Your message is highly valuable for us. One of our experts will follow up with you within 1-2 business days to discuss your request or to inquire for additional information if needed.
Reading time: 10 minutes
The advantages of enterprise resource planning (ERP) software have been well established. By utilizing such a system, an organization has a well-integrated and continually updated picture of all core business processes, through a common database. Data can thus be easily shared among all departments, as information flows back and forth, making coordination far more efficient.
Typically, ERP systems run on a myriad of hardware and network configurations, via a database and repository. Consider this. All of these processes can be integrated in one place:
- Procurement: Supplier relationship management (SRM), when coordinated with production management, can result in greater efficiency and cost savings.
- Production: ERP can help in planning the manufacturing process, having the right resources at the right time, and ensuring that the distribution process meets its goals.
- Distribution: Controlling warehouse processes and the movement of goods to customers as efficiently as possible.
- Accounting: Automating financial operations with other departments will allow real-time updates and insights, as well as ensuring regulatory compliance.
- HR: Keeping a complete database of all employees, and coordinating departmental needs to best utilize current work force and determine where new needs may be. And all of this is coordinated with accounting as well.
- CRM: A good ERP system will maintain all customer information and monitor relationships.
- Sales: Coordinating all functions related to receiving orders, scheduling order fulfillment with production and distribution, as well as invoicing in coordination with accounting.
Obviously, there are other processes that are often placed within an ERP system, based upon unique organizational needs. For example, a healthcare enterprise will have a component that relates to regulations and HIPAA requirements. A bank will have far different components, based upon its regulatory environment. Among the top three Tier I ERP providers, though there is room for that customization.
The Big Three: Oracle, SAP and Microsoft Dynamics
Relative to ERP software, the three “big boys” are Oracle, SAP, and Microsoft Dynamics 365. All now offer SaaS, which is certainly more attractive to the smaller and mid-size enterprises that all three are attempting to “woo.”
Many large enterprises continue to maintain an in-house system, though that percentage is falling. In fact, the  , shows that 64% of businesses and enterprises that have moved into ERP service solutions, are using a SaaS model, 21% are using cloud solutions, and only 15% remain with an in-house system. The benefits for small and mid-sized companies are obvious – cost and agility.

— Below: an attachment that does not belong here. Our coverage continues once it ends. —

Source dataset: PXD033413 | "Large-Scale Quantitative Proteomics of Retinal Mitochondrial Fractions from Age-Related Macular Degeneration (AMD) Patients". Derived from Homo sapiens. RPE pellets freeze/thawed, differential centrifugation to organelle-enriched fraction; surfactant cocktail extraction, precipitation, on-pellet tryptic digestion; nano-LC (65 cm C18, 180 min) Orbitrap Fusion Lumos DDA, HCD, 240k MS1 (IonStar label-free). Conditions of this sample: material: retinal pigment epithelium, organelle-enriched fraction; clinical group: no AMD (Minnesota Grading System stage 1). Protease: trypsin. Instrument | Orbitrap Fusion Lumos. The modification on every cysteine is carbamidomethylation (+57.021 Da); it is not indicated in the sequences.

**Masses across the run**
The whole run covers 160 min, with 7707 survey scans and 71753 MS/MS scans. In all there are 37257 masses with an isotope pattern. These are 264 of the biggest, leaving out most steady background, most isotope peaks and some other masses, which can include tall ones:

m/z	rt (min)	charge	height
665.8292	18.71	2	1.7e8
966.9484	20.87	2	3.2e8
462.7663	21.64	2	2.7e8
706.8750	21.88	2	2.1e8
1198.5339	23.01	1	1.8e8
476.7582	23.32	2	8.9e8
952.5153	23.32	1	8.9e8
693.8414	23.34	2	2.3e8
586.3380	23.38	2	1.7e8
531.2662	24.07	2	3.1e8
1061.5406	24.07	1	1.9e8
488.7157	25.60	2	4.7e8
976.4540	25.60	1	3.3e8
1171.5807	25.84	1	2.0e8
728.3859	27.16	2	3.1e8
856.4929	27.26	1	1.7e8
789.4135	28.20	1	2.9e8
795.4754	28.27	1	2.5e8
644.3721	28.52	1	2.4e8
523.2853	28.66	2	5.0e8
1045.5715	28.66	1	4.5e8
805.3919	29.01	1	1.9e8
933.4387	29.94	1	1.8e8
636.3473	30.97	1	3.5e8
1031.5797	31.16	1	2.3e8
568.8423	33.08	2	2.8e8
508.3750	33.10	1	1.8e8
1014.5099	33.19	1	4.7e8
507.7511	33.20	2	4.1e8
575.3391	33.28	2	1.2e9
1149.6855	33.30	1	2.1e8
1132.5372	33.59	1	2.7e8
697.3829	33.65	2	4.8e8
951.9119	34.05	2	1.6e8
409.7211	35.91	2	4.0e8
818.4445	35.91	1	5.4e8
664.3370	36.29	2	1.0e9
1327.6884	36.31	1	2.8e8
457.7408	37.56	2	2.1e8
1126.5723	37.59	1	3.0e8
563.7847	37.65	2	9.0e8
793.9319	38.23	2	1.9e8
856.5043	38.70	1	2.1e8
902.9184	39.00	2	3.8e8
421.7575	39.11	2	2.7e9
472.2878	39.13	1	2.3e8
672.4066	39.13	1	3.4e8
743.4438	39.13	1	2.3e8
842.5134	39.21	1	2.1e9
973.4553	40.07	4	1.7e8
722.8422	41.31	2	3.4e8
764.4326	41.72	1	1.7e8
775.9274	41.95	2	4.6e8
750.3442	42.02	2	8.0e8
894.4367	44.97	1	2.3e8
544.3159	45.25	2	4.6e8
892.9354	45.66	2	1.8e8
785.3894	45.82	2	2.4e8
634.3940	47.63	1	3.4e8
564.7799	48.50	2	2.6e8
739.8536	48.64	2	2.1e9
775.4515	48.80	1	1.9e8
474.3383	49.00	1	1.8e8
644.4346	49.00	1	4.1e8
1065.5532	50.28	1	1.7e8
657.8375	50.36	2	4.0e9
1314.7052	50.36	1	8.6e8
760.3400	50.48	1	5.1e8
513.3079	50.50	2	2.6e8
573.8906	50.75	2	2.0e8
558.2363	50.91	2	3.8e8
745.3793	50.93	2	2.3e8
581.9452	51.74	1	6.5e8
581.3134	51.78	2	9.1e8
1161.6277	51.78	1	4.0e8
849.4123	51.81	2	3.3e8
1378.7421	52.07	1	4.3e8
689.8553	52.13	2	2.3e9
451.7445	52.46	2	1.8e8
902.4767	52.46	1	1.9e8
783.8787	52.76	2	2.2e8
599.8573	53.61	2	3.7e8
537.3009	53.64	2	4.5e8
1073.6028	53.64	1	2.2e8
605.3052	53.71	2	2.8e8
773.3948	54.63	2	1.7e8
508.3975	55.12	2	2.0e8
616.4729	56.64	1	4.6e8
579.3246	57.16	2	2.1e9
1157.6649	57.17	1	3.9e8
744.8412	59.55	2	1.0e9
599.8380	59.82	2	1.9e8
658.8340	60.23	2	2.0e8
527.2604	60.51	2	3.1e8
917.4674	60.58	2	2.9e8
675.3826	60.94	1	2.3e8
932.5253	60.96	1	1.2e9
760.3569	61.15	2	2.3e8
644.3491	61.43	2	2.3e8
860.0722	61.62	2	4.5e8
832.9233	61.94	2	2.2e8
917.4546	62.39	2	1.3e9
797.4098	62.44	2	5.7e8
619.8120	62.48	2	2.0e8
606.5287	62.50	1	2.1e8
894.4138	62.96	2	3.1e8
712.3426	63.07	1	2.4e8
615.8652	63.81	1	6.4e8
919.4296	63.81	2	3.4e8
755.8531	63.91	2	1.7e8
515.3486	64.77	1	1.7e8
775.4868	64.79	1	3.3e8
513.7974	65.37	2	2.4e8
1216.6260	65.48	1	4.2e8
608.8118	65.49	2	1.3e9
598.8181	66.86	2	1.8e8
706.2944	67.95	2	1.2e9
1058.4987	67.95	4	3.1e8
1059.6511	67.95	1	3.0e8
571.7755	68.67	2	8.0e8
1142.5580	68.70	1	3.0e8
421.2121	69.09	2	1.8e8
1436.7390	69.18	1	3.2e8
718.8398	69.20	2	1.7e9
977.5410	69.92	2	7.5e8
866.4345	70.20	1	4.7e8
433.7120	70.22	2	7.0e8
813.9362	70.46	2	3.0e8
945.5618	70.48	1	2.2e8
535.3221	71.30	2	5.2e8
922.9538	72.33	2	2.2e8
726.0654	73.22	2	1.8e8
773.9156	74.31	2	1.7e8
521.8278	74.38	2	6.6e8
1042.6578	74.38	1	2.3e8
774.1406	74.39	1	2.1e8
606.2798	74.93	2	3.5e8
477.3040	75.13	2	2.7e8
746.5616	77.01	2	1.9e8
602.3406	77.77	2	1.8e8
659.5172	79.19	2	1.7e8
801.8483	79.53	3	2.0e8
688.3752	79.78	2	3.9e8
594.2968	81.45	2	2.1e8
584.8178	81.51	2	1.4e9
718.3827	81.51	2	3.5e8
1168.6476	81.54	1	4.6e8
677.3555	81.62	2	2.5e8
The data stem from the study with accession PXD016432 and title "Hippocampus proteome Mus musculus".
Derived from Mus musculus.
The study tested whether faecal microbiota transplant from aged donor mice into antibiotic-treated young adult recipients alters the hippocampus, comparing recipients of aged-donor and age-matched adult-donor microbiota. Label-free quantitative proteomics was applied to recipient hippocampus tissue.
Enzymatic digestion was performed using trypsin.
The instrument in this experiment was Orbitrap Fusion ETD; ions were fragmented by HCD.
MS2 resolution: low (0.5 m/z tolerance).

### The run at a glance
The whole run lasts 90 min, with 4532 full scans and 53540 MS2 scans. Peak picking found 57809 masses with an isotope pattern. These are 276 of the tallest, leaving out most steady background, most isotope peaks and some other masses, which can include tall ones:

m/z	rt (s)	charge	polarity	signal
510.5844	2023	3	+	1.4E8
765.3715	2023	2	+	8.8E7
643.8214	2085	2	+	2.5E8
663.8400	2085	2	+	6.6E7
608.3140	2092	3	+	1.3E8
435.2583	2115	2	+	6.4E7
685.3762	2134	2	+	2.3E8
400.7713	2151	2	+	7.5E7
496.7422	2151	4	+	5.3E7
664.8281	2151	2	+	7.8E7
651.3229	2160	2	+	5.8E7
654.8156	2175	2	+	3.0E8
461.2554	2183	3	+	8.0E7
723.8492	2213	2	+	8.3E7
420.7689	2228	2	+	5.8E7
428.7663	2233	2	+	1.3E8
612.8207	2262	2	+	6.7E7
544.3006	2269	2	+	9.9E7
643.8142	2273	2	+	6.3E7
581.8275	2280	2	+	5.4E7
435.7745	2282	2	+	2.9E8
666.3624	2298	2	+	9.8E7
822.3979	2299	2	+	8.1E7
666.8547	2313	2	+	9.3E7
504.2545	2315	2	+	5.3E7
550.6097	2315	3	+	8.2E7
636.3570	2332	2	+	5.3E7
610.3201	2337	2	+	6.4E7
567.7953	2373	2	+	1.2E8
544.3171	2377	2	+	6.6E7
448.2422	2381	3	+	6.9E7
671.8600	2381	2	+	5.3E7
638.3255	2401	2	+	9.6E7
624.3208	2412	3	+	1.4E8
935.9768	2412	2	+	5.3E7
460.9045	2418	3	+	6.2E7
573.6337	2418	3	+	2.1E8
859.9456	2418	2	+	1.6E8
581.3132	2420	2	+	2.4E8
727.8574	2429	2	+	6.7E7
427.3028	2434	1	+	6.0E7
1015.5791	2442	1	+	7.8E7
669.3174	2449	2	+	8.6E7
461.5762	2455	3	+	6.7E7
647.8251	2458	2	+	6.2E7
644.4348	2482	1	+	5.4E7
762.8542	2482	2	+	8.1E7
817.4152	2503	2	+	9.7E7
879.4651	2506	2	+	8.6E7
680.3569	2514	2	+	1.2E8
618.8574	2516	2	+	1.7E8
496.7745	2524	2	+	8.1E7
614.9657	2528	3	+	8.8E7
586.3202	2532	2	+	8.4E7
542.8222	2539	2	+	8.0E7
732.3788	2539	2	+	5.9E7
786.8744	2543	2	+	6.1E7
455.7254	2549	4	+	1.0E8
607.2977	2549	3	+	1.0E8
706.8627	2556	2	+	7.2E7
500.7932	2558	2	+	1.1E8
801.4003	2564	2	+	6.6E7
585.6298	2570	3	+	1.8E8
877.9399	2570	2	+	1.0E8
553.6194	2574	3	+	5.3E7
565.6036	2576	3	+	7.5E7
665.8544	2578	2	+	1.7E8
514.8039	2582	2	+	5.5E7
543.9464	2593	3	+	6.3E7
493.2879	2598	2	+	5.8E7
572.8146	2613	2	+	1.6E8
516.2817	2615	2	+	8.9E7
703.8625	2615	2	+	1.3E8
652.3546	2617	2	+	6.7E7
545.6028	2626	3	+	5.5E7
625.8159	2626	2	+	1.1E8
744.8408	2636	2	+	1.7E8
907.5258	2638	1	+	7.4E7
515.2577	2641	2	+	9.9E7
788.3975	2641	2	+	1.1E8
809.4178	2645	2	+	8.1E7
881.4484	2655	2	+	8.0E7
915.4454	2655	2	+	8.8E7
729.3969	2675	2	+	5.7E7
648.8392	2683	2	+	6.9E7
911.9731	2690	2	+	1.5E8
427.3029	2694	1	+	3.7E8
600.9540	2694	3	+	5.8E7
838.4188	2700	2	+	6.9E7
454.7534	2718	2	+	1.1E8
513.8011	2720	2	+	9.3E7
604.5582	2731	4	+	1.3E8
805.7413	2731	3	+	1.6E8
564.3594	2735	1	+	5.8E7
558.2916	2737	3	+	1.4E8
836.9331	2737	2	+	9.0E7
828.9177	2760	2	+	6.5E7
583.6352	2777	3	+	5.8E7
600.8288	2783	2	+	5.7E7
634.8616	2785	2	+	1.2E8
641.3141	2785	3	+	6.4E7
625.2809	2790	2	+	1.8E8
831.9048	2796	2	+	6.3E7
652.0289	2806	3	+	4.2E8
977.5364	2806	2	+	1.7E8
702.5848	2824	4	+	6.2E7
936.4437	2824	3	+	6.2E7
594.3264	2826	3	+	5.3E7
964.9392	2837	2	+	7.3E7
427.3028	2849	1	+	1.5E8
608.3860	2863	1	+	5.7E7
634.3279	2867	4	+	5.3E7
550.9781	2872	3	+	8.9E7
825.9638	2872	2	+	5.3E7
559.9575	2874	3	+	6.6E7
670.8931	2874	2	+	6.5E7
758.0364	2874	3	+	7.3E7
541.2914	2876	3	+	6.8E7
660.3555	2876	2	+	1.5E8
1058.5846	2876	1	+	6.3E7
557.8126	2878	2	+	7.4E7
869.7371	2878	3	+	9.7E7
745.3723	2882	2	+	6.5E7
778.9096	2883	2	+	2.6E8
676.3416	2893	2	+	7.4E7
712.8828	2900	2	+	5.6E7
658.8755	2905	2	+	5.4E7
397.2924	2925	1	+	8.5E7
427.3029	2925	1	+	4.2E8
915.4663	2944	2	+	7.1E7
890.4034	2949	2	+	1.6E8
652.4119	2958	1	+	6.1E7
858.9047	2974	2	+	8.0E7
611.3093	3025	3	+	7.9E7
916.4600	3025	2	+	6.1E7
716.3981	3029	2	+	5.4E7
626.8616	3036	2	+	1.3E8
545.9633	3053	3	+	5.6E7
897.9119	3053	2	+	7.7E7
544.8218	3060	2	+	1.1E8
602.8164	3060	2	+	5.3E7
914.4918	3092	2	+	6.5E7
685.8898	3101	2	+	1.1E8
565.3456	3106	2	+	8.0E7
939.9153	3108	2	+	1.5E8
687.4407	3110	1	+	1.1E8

Costs are not the only factor to consider though when choosing the right ERP system for your business. Our team benchmarked the top three providers based on the popular assessment criteria for software.
Functionality and Ease of Use
A survey of users   showed that 86% of Oracle users are more than 50% satisfied with its functionality; 80% of Dynamics 365 users are; and only 44% of SAP users are. Clearly, SAP has a way to go if it is to achieve a customer satisfaction rate that the others now enjoy.
On the other hand, there are many factors that contribute to satisfaction rates, so any company looking for an ERP solution should consider the pros and cons of each.
Oracle ERP – Pros & Cons
|Among Oracle’s functional strengths is the integration of numerous modules into one system – this increases ease of use.||The Oracle platform is probably less user-friendly, and there may be a longer learning curve.|
|Oracle also allows organizations to automate many processes, eliminating manual tasks, and thus errors. For example, it can track inventory levels and automatically generate purchase orders when supply has fallen below a pre-set level.||Some of the default modules are not what a particular company needs, and this forces those companies to develop their own customized modules.|
|Oracle is powerful, to be sure, and can meet almost all business needs. It is capable of being customized, and that includes integration of company-produced modules, if the default ones are not a “fit.”|
Microsoft Dynamics ERP – Pros & Cons
|Probably the biggest plus is that the Microsoft infrastructure allows easy syncing with any other Windows applications. Information and data can be easily transferred to other Microsoft systems.||Some complain that Dynamics cloud solution is underperforming in comparison with the other two.|